Using a Non-Microsoft CA with Smartcard Logon
Last updated: 10/12/2004
Microsoft Windows has the ability to use PKI smartcards and USB tokens for interactive logon authentication to Active Directory (AD).† This authentication is currently the strongest available for AD, and the use of PKI smartcards or USB tokens allows economical two-factor authentication for AD.† Institutions using Microsoftís Server 2003 CA product report that it is straightforward to make smartcard logon work with AD.† Other institutions using non-Microsoft CAs have encountered more difficulties.
The purpose of this document is to report what
This works for us using the following software:
We have not extensively tested this, but wanted to document it while it was still fresh in our minds.† We do not yet have hundreds of users using this on a daily basis.
Your mileage may vary with other versions of software.† In particular, some CA implementations may not have the flexibility required to generate all the required fields in the smartcard-enabled certificates.† You should check into this earlier rather than later.
We do not document the actual CA operations required to get the proper fields in the certificate.† Our CA is a discontinued commercial product, so our details probably wouldnít be very useful.† Instead, we present the details of the fields required so you can see what you need to make your CA do.
We found the Microsoft Knowledge Base article at: http://support.microsoft.com/default.aspx?scid=kb;en-us;Q281245 to be useful.† We are not allowed to copy it, so please refer to this URL for information that may not be included in this document.† Note: We did not do step 7 in this document Ė just having the certificate on the token is enough, and there is no need to install it in the computer beforehand.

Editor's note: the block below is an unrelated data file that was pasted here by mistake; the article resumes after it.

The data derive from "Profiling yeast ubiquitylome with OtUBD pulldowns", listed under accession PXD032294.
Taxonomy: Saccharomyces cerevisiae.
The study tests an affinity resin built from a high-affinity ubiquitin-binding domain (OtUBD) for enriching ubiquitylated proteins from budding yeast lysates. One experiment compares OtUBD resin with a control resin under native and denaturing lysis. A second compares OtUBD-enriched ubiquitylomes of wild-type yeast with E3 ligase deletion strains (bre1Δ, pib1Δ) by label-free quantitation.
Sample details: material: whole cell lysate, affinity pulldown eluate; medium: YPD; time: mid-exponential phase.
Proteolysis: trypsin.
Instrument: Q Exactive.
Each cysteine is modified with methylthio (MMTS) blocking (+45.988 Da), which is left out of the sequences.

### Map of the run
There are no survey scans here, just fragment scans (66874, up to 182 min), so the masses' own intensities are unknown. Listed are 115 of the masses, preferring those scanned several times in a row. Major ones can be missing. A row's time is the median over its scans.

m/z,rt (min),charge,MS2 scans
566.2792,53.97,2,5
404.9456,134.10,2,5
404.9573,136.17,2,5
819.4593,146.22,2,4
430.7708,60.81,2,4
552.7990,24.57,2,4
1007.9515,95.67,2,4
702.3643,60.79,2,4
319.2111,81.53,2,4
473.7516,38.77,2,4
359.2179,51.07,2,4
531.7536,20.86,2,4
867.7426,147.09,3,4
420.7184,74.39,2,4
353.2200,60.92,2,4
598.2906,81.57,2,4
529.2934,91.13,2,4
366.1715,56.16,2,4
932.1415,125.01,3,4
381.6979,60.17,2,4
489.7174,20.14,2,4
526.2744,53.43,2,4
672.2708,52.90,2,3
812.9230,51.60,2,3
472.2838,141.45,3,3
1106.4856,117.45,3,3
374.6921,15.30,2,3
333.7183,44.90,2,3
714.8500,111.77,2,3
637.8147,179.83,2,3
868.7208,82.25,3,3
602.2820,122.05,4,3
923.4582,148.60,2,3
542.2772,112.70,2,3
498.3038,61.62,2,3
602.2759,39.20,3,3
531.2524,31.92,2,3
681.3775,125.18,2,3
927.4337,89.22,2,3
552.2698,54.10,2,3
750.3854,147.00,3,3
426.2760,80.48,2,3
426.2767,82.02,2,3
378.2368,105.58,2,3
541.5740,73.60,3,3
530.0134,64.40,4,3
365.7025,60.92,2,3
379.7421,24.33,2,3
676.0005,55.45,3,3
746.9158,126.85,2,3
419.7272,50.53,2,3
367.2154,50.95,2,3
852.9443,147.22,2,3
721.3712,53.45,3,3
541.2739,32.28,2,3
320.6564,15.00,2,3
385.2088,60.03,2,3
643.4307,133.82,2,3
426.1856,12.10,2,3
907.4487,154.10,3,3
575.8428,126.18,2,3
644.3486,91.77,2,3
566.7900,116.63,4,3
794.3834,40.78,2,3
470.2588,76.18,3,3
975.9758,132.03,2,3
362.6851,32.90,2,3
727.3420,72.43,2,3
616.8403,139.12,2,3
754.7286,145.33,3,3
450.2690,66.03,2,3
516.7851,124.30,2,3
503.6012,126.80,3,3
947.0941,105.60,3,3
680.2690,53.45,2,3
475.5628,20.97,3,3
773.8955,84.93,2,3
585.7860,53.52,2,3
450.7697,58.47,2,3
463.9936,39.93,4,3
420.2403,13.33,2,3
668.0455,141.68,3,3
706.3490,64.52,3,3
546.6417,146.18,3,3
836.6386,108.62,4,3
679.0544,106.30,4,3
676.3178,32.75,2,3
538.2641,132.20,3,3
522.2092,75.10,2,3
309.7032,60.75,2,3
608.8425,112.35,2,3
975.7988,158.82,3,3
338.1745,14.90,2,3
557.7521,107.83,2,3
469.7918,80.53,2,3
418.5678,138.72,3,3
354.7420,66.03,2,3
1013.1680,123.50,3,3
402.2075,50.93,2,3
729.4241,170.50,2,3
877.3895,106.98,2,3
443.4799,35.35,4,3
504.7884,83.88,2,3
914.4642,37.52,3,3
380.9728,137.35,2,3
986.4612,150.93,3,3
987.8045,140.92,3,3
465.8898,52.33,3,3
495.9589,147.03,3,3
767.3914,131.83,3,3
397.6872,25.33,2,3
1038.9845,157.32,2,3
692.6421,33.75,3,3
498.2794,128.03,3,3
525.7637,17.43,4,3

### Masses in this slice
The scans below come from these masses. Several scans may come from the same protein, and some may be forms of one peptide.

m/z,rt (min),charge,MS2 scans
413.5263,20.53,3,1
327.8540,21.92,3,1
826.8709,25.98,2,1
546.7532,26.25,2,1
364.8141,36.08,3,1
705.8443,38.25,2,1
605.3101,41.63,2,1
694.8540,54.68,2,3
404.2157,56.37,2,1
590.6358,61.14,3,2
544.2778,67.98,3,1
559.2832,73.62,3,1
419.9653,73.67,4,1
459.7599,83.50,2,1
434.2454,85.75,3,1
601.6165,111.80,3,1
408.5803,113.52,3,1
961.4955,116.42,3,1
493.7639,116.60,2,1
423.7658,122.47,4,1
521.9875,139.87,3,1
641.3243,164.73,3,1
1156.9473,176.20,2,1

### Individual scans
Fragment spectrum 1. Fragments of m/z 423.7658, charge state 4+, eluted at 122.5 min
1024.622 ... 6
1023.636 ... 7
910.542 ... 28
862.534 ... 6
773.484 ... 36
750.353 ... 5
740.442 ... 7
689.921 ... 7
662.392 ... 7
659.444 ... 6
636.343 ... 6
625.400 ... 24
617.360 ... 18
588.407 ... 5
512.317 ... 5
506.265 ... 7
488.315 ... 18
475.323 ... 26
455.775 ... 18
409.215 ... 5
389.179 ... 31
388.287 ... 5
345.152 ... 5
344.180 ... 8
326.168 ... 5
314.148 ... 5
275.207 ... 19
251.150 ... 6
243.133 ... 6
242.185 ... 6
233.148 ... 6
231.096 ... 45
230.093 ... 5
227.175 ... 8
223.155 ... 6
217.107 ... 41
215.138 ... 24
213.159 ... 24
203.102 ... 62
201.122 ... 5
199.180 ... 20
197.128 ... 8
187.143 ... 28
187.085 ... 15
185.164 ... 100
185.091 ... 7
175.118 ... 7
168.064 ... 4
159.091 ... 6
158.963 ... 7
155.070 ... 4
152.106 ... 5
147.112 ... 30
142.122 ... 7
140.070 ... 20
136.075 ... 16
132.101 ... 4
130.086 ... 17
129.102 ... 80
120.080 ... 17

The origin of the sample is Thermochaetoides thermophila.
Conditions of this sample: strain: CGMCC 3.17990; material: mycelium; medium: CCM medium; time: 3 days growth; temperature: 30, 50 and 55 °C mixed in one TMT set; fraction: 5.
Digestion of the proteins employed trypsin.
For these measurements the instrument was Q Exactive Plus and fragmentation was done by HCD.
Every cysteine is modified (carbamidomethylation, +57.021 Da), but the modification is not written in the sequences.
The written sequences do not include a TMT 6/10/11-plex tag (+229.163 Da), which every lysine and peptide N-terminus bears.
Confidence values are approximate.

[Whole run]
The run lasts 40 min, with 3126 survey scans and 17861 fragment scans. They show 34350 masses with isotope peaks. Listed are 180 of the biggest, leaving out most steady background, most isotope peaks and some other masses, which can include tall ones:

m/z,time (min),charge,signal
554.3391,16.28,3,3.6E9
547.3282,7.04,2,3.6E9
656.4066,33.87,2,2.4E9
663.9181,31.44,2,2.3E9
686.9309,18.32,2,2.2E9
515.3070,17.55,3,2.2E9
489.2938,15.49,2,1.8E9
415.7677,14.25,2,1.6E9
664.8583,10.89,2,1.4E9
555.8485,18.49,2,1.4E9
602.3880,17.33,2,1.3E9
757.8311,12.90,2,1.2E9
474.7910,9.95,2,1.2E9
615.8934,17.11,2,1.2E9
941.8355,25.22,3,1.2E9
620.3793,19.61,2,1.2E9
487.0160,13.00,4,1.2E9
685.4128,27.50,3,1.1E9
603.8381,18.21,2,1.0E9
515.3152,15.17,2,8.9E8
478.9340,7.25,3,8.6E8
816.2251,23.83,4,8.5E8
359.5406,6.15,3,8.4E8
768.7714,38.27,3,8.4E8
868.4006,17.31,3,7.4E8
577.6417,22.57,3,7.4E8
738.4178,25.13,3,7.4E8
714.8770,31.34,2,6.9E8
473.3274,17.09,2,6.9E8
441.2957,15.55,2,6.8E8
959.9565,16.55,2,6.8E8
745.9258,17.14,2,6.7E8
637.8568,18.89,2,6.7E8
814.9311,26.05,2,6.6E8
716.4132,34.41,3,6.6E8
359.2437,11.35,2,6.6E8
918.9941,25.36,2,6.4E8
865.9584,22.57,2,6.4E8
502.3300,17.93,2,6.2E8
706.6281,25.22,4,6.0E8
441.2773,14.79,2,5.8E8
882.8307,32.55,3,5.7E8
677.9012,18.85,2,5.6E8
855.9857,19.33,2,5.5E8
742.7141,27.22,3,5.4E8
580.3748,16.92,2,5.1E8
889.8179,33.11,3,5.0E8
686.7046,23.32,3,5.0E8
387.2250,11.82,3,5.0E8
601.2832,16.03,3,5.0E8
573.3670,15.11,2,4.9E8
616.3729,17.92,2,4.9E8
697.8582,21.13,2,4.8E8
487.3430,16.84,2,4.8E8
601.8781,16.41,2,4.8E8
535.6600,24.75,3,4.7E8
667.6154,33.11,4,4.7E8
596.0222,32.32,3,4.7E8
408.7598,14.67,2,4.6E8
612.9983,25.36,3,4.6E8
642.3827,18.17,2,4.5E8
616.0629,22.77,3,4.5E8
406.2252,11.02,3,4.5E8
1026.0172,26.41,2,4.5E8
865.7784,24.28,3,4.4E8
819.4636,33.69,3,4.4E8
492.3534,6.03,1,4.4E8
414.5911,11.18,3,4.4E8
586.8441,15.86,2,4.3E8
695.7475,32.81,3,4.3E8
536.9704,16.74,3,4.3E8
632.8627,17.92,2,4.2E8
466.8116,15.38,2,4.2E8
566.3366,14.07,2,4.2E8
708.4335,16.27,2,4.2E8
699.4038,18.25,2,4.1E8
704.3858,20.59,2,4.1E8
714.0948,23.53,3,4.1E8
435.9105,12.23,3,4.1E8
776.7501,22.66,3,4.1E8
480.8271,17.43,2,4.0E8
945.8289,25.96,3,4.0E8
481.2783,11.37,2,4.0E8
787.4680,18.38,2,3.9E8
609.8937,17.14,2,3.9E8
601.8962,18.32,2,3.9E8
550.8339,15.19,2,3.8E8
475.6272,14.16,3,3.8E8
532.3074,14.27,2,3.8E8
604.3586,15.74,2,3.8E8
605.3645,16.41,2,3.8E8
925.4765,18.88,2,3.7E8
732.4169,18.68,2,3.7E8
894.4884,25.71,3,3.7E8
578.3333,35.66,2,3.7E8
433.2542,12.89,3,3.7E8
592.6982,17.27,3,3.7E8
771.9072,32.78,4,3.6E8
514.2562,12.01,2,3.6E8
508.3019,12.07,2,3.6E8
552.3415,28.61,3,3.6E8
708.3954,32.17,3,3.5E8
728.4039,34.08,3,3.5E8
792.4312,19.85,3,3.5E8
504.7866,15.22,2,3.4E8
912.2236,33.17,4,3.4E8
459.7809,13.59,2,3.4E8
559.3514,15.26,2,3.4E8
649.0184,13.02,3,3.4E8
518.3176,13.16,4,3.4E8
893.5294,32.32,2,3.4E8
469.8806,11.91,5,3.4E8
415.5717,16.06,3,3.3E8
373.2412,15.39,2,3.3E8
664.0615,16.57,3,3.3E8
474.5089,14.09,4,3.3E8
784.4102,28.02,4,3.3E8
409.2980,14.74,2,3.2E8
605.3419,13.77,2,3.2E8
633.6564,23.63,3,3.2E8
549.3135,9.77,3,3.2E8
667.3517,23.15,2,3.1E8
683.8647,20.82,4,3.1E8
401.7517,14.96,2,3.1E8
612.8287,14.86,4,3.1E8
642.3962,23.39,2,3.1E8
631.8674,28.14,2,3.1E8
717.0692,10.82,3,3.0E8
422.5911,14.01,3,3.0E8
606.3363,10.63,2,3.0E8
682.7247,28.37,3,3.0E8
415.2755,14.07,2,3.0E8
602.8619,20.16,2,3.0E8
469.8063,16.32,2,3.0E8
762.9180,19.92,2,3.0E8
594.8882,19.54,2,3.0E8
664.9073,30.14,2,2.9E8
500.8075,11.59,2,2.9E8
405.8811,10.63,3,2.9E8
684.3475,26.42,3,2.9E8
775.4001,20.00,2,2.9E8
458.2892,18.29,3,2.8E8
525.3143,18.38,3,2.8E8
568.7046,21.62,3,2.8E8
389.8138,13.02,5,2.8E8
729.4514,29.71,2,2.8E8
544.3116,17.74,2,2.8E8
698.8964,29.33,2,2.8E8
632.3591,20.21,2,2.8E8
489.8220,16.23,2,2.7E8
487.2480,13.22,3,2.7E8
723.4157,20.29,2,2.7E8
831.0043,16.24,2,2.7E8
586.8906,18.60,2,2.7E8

There are three areas of work to make smartcard logon work:
We installed the Aladdin RTE (USB token) drivers and made sure we didnít have Aladdinís eGina product installed on the client.
Here is a certificate with the proper magic in it:
Base 64 encoded text:
We found it extremely valuable to have an example of a working smartcard-enabled certificate as we adjusted our CA to produce our own.† We referred to it frequently in order to get the proper fields in our own certificates.
Fields we had to add to our certificate are:
Note 1: We found that https on the URL for the CDP did not work.
Note 2: We have since implemented multiple URLs in this field, and this seems to work fine.
Enhanced Key Usage:
Note: We added the Secure Email and Client Authentication entries because Windows appeared to disregard the Key Usage bits once we added Smart Card Logon in Enhanced Key Usage.
Subject Alternative Name:
Note 1: The text needs to be formatted as ASN1 / UTF-8 or it will not be readable in the Certificate viewer as above and will not work properly for smartcard logon.
Note 2: We already had the RFC822 Name part in Subject Alternative Name.† Itís probably not necessary for smartcard logon purposes.
Microsoft requires a Subject field even though they also require the UPN in the Othername part of the Subject Alternative Name.† They say populating Subject is optional.† Most certificates have Subject, so this probably isnít an issue for you.
There are three certificate installation steps required.† Details about how to do all of these are in the Microsoft Knowledge Base article above, or consult your Active Directory documentation.
Once we had all the pieces in place, smartcard logon was automatically enabled by Active Directory and the Windows clients.
We didnít have to change anything about our root certificate (e.g. no smartcard key usage bits required).† Here is our root certificate:
The two error messages we encountered while debugging were reasonably descriptive.† The Microsoft Knowledge Base Article referenced above has quite a bit of troubleshooting information in it, but we didnít need most of it.